The National Weather Service is now saying heat advisories are likely to remain in place for the entire week, as Western Montana comes directly in line with a massive high-pressure ridge that's already been setting weather records along the coast. 

Forecasters say the valleys of Western Montana will be in the upper 90s, to as warm as 105 degrees in some locations like the Lower Clark Fork and the Kootenai, before temperatures start to ease a little on Thursday. 

It will be worse in Central Idaho, where temperatures will reach as warm as 112 degrees. Locations east of the Divide will also be close to 100 degrees by mid-week. 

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Very Strong High Pressure

Forecasters along the coast have been saying this is one of the strongest high-pressure systems they've seen in July, and it's already broken records in many locations.

Up to now, the Northern Rockies and Inland Northwest have been spared the really hot afternoons, but that's changing as the high moves east. By Wednesday, even North Central Montana will warm into the upper 90s.

NWS advises residents to drink plenty of fluids, stay out of the sun if possible, check on relatives and neighbors, and if they have to be outside, hydrate and watch for signs of heat exhaustion.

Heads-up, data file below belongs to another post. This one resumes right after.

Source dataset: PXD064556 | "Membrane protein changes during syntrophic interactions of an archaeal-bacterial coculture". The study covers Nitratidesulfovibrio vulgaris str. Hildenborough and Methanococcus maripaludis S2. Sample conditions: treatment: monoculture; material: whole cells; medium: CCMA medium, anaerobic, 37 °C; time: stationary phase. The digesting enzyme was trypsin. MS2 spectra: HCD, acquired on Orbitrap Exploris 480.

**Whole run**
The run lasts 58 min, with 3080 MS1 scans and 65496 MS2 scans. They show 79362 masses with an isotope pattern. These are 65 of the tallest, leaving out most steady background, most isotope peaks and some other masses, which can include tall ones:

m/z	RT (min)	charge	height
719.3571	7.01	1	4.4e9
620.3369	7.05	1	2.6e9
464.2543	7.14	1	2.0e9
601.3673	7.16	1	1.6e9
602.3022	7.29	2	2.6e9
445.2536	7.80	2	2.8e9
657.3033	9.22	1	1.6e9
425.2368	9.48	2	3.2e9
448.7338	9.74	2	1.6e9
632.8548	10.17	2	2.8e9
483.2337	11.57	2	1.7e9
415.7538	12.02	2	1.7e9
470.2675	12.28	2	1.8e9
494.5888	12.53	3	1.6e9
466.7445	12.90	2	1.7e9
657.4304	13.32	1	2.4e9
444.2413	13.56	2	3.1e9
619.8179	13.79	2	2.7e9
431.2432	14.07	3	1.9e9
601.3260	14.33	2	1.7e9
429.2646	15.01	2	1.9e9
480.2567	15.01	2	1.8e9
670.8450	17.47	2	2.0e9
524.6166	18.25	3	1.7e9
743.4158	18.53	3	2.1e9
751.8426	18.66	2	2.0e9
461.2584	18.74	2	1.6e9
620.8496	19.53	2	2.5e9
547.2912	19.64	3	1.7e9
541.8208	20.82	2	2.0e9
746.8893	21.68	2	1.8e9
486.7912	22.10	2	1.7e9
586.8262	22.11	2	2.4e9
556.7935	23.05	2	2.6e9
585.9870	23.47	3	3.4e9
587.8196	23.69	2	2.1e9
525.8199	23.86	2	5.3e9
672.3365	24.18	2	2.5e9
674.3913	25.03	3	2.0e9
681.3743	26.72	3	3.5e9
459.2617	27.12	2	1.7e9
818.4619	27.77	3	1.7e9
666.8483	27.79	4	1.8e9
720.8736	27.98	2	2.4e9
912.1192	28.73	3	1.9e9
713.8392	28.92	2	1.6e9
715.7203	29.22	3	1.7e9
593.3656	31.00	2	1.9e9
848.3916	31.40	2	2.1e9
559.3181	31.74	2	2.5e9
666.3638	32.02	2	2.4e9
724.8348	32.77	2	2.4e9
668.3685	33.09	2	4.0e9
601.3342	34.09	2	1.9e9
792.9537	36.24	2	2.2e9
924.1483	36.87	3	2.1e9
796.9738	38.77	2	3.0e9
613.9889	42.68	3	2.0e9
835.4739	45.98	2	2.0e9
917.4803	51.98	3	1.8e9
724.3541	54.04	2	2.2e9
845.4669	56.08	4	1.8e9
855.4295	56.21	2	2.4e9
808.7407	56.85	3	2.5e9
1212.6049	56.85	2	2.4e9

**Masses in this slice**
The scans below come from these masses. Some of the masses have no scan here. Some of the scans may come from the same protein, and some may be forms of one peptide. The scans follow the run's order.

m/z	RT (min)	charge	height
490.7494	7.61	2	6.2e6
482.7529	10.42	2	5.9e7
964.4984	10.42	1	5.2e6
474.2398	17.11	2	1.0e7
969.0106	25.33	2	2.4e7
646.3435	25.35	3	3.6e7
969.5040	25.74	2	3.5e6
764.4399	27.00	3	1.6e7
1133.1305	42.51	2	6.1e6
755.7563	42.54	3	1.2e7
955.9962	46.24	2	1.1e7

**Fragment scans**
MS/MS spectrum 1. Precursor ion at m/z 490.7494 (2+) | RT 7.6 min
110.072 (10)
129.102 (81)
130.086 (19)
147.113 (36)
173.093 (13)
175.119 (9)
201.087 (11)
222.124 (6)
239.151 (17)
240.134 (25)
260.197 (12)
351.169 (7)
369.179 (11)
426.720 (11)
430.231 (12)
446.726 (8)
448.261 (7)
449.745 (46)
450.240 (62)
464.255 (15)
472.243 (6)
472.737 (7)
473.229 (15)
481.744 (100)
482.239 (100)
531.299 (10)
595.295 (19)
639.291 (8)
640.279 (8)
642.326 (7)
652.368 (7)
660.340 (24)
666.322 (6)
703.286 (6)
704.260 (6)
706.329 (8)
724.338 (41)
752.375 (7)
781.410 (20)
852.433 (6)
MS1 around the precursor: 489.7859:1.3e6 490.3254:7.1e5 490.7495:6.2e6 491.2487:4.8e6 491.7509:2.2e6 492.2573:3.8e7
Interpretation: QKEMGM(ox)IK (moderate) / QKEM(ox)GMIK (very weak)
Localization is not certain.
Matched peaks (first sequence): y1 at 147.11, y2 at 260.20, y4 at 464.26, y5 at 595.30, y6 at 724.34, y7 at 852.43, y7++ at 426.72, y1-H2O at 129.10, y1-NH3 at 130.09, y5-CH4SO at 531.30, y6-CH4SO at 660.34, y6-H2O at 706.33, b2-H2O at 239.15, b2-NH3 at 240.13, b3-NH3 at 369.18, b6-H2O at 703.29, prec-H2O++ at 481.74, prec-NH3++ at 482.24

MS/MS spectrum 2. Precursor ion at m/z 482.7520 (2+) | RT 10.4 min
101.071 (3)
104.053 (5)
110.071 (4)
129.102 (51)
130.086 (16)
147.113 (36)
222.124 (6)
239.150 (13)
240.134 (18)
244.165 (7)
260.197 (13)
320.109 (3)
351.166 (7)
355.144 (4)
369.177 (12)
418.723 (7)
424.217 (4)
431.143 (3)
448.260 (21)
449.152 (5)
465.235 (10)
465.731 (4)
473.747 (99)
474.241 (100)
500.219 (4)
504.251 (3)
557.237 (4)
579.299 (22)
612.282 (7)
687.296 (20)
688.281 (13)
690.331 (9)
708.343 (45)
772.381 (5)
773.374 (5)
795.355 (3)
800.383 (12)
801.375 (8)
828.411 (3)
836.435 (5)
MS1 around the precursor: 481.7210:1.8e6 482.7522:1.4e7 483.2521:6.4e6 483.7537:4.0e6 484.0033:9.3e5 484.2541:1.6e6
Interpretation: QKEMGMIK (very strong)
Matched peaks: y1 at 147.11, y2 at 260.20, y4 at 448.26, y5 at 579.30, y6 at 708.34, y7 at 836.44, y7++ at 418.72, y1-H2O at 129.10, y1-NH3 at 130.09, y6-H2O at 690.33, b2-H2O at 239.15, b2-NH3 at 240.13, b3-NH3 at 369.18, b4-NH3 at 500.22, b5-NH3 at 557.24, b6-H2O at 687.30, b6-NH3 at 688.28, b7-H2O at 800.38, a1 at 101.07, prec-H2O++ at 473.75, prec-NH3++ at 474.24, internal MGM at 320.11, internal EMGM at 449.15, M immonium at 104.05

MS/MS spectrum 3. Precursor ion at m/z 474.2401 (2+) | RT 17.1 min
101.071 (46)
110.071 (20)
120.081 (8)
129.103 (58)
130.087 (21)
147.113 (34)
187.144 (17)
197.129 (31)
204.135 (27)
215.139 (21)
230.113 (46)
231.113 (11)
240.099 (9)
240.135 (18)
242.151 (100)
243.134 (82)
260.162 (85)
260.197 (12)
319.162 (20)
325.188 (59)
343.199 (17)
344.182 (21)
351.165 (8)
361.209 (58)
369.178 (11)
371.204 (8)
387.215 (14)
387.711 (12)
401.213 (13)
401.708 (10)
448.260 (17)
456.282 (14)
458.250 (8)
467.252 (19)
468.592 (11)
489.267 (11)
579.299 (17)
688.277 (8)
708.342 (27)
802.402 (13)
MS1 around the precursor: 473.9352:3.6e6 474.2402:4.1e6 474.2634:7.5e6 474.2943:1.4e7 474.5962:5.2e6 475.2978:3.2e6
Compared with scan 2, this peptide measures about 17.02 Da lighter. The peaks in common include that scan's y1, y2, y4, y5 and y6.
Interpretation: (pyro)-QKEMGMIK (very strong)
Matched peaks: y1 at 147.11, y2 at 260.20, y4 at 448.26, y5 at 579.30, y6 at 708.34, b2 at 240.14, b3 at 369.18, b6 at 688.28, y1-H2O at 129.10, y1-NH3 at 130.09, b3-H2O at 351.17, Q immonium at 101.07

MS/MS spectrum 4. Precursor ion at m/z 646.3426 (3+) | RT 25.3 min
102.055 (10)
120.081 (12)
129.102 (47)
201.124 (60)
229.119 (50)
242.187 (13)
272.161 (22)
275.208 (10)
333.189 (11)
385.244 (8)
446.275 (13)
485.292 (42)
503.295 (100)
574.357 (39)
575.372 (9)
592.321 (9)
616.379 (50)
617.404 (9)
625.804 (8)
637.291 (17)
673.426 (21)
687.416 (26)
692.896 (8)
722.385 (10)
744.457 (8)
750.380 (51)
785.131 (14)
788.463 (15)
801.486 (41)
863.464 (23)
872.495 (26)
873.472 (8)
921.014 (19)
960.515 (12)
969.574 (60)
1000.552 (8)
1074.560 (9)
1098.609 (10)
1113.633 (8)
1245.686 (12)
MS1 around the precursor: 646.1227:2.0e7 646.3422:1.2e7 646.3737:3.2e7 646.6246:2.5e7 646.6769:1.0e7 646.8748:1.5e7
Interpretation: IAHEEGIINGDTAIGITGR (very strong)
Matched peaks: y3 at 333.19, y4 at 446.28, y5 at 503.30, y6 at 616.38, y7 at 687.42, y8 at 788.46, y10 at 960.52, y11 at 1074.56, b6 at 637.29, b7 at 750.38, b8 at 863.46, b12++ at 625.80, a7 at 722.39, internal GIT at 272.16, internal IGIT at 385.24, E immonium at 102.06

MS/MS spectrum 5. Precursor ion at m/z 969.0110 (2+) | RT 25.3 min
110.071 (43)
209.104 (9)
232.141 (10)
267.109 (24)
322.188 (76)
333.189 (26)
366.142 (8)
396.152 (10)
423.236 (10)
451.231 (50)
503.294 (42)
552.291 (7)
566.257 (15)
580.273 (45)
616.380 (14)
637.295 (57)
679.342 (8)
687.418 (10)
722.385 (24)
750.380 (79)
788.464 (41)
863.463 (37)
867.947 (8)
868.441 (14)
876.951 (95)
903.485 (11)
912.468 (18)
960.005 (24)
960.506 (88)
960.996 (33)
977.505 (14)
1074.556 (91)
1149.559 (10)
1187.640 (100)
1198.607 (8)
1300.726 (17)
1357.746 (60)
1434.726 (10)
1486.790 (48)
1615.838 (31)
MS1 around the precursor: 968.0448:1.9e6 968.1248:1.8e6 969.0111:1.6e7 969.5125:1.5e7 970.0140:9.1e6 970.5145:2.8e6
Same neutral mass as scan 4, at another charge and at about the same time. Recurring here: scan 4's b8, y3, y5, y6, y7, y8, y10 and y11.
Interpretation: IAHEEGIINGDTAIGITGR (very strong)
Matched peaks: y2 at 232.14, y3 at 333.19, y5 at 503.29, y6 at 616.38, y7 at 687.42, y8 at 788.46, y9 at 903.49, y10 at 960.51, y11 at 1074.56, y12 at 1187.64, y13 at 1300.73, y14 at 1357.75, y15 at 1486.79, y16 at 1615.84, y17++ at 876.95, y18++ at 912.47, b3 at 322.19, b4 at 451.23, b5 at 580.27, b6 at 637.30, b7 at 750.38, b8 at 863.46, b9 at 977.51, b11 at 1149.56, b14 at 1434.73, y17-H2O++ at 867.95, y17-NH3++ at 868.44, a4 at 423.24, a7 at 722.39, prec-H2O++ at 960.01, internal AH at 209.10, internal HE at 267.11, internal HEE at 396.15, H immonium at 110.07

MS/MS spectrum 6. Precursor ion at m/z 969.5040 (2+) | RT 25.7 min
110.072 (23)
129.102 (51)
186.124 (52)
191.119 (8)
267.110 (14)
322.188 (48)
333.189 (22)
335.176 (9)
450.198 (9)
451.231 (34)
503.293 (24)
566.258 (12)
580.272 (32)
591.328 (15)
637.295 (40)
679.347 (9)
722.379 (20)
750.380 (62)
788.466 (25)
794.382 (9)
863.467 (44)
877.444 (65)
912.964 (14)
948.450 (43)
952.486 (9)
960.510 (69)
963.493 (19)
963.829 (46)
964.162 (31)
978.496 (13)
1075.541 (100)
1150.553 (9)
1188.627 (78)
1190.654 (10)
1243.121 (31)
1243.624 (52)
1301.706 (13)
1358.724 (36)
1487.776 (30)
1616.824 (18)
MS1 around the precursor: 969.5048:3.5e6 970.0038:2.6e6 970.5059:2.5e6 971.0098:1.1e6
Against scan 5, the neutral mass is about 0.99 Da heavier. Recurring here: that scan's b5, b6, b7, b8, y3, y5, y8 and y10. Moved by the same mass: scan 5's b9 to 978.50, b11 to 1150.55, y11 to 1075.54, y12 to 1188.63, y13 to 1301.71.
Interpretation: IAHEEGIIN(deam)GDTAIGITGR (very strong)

NWS graphic
NWS graphic

Winds and Fire Weather

So far, Montana has benefitted from a wet spring and start to summer with only periodic bursts of heat. But that's changing this week and we're expecting fire dangers to rise this week.

Thursday could bring a threat of "fire weather", with low humidities, and as the ridge flattens a bit, gusty west winds could develop, leading to "red flag" conditions.

Nothing but the heat in the extended forecast

The Climate Prediction Center continues to show a "high likelihood for well above normal temperatures" persisting through the weekend of July 20th.

There is a chance some monsoonal moisture could make its way into Central Idaho and Western Montana on Sunday and Monday. But it's still too early to forecast the amount of moisture and threat of thunderstorms.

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Gallery Credit: Chris Wolfe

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